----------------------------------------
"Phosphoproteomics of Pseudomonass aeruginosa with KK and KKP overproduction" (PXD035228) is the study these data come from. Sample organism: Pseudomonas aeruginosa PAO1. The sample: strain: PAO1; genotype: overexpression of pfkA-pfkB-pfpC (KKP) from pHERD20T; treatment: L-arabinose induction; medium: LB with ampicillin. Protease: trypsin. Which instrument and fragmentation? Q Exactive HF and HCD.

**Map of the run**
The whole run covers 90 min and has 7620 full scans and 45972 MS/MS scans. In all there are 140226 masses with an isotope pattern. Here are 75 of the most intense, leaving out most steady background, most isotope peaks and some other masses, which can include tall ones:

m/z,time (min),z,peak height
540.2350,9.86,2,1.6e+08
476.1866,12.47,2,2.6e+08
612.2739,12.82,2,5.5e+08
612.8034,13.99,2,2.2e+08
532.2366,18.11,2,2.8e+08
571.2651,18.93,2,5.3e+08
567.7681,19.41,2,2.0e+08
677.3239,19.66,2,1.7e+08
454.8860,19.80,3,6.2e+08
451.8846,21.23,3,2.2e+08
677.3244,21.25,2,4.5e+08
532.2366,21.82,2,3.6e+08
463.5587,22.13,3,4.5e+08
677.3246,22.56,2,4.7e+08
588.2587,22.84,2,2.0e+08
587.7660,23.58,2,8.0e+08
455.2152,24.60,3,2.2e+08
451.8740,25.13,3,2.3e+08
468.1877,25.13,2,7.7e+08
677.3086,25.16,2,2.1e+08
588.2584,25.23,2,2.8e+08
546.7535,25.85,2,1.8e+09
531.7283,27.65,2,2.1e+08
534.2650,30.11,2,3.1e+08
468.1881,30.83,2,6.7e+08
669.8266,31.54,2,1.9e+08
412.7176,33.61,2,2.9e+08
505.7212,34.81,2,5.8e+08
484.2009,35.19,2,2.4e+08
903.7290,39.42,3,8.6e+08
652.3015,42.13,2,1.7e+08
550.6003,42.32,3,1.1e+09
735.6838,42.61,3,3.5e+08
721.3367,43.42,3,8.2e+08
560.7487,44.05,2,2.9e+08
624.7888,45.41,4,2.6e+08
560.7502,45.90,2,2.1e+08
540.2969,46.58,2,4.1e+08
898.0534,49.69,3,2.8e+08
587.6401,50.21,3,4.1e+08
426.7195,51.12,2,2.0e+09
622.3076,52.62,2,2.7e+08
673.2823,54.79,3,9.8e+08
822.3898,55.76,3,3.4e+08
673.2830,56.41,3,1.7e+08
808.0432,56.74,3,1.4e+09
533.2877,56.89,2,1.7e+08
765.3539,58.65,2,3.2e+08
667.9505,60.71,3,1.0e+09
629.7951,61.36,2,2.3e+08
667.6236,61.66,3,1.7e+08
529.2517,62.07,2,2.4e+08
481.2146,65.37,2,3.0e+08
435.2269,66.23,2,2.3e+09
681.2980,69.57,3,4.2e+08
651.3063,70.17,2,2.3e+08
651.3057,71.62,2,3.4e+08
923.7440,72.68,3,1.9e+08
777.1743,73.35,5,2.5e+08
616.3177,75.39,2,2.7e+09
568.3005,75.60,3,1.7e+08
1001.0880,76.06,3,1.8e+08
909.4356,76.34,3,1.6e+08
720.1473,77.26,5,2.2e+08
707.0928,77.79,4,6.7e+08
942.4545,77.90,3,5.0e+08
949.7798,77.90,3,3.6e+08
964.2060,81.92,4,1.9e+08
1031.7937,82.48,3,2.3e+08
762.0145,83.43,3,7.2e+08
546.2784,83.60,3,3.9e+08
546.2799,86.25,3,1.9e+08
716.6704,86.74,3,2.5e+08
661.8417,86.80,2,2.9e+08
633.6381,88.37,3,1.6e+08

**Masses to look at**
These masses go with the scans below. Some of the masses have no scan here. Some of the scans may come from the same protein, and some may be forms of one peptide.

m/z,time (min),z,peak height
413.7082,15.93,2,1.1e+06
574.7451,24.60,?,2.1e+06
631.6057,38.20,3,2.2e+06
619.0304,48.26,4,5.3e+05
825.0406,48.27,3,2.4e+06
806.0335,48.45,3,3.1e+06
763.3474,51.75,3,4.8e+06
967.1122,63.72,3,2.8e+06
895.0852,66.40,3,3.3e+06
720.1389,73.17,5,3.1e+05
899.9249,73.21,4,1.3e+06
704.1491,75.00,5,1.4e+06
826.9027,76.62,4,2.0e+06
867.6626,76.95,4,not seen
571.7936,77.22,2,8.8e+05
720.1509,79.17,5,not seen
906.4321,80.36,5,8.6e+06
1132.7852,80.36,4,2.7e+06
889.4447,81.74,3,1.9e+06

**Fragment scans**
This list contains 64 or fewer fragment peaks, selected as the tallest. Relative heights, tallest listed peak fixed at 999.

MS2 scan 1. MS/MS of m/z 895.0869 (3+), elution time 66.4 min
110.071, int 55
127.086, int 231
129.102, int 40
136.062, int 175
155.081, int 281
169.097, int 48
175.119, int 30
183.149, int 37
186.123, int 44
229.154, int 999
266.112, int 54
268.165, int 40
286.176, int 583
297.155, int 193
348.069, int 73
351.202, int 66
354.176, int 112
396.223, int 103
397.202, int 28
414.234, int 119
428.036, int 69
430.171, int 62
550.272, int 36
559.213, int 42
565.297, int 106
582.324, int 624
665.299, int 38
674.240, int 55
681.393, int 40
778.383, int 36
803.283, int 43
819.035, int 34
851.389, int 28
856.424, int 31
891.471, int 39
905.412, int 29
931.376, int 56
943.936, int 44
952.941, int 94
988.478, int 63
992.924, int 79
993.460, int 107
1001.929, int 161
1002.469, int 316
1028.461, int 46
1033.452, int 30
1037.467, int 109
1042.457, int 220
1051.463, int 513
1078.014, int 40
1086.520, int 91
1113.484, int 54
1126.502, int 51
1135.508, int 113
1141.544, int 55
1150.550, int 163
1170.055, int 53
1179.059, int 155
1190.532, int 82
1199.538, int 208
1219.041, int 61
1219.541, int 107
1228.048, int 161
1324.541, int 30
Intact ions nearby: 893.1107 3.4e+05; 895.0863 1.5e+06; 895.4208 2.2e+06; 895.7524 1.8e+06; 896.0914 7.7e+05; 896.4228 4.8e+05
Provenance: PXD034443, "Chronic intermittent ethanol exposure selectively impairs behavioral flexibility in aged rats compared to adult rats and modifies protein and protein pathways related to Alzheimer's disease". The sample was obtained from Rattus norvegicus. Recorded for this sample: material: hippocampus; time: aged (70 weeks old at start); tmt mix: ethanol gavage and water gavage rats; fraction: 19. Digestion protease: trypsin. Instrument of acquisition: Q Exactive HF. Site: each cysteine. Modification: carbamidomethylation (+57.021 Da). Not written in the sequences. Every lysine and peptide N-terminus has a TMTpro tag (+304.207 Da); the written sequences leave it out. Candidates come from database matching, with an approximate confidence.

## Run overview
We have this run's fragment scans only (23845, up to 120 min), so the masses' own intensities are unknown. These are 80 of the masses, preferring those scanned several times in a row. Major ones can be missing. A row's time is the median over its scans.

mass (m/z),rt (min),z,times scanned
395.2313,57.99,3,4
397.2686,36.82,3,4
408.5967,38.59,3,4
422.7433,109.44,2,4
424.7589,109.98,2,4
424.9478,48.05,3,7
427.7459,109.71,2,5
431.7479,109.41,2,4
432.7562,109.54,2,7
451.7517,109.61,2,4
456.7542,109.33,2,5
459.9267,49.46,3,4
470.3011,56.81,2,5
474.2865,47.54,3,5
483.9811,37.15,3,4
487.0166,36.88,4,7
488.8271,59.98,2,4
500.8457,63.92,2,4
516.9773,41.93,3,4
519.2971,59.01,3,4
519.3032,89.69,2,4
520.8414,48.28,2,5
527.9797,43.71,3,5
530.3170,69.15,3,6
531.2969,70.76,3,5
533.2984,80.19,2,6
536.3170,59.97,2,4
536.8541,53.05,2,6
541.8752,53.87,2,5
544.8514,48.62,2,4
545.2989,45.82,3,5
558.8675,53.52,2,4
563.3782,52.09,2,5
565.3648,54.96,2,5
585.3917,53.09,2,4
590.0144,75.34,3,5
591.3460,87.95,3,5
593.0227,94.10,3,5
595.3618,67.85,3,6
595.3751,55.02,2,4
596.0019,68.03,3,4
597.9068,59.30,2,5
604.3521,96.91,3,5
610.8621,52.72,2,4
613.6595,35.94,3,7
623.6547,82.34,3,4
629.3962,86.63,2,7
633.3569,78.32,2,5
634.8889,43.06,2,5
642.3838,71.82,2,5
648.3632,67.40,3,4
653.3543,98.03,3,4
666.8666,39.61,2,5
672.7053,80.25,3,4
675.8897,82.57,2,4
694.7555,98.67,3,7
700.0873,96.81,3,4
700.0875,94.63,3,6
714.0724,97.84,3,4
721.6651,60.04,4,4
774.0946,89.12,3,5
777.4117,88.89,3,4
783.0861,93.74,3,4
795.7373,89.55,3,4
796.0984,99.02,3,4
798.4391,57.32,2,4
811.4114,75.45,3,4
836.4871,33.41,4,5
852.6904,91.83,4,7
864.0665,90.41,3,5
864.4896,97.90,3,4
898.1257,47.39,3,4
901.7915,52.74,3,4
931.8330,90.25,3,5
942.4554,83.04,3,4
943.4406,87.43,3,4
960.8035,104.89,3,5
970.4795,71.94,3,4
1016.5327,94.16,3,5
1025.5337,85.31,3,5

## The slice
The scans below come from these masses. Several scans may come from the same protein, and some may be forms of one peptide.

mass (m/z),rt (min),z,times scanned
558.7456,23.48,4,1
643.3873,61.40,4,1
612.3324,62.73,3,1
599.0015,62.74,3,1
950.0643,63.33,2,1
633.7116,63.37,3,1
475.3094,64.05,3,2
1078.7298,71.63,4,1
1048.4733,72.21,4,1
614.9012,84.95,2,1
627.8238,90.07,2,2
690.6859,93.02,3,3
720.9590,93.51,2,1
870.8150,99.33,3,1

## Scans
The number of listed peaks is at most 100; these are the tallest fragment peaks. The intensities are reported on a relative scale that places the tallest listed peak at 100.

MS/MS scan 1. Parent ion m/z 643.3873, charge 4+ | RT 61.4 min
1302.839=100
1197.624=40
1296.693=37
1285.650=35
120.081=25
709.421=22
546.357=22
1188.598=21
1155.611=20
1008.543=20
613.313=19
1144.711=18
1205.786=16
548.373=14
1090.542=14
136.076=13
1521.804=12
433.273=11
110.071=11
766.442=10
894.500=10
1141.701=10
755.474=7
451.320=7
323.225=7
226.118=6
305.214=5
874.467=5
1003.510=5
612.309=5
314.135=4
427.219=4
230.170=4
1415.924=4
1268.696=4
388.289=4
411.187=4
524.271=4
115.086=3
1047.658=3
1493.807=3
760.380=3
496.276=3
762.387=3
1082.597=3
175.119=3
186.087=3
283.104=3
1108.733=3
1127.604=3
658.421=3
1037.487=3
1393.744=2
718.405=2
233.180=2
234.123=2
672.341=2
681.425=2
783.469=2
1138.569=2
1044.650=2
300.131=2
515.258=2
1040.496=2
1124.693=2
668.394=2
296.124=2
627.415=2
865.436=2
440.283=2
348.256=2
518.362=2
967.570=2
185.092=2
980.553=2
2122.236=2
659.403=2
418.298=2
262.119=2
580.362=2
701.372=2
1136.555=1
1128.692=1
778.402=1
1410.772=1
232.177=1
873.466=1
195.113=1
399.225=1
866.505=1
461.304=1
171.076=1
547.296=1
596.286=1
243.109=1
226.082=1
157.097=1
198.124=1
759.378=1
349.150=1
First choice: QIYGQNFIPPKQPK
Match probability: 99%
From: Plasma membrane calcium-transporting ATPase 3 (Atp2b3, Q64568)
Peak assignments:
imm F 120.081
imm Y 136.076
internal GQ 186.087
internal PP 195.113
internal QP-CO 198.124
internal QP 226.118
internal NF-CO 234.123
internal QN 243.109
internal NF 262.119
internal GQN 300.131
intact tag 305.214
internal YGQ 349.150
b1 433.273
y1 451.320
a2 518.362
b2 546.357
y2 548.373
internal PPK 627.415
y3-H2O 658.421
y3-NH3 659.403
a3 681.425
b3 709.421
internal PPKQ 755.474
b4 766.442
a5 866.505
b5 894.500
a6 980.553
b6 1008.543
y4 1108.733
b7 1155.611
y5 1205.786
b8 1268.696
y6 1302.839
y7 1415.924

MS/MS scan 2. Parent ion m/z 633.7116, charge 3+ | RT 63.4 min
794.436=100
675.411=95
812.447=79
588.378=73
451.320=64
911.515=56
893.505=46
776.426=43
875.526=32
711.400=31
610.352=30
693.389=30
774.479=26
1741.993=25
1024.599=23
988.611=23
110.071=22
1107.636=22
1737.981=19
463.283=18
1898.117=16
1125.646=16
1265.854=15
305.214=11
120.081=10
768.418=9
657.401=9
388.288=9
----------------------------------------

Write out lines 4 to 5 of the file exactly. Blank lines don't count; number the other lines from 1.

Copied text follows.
m/z,time (min),z,peak height
540.2350,9.86,2,1.6e+08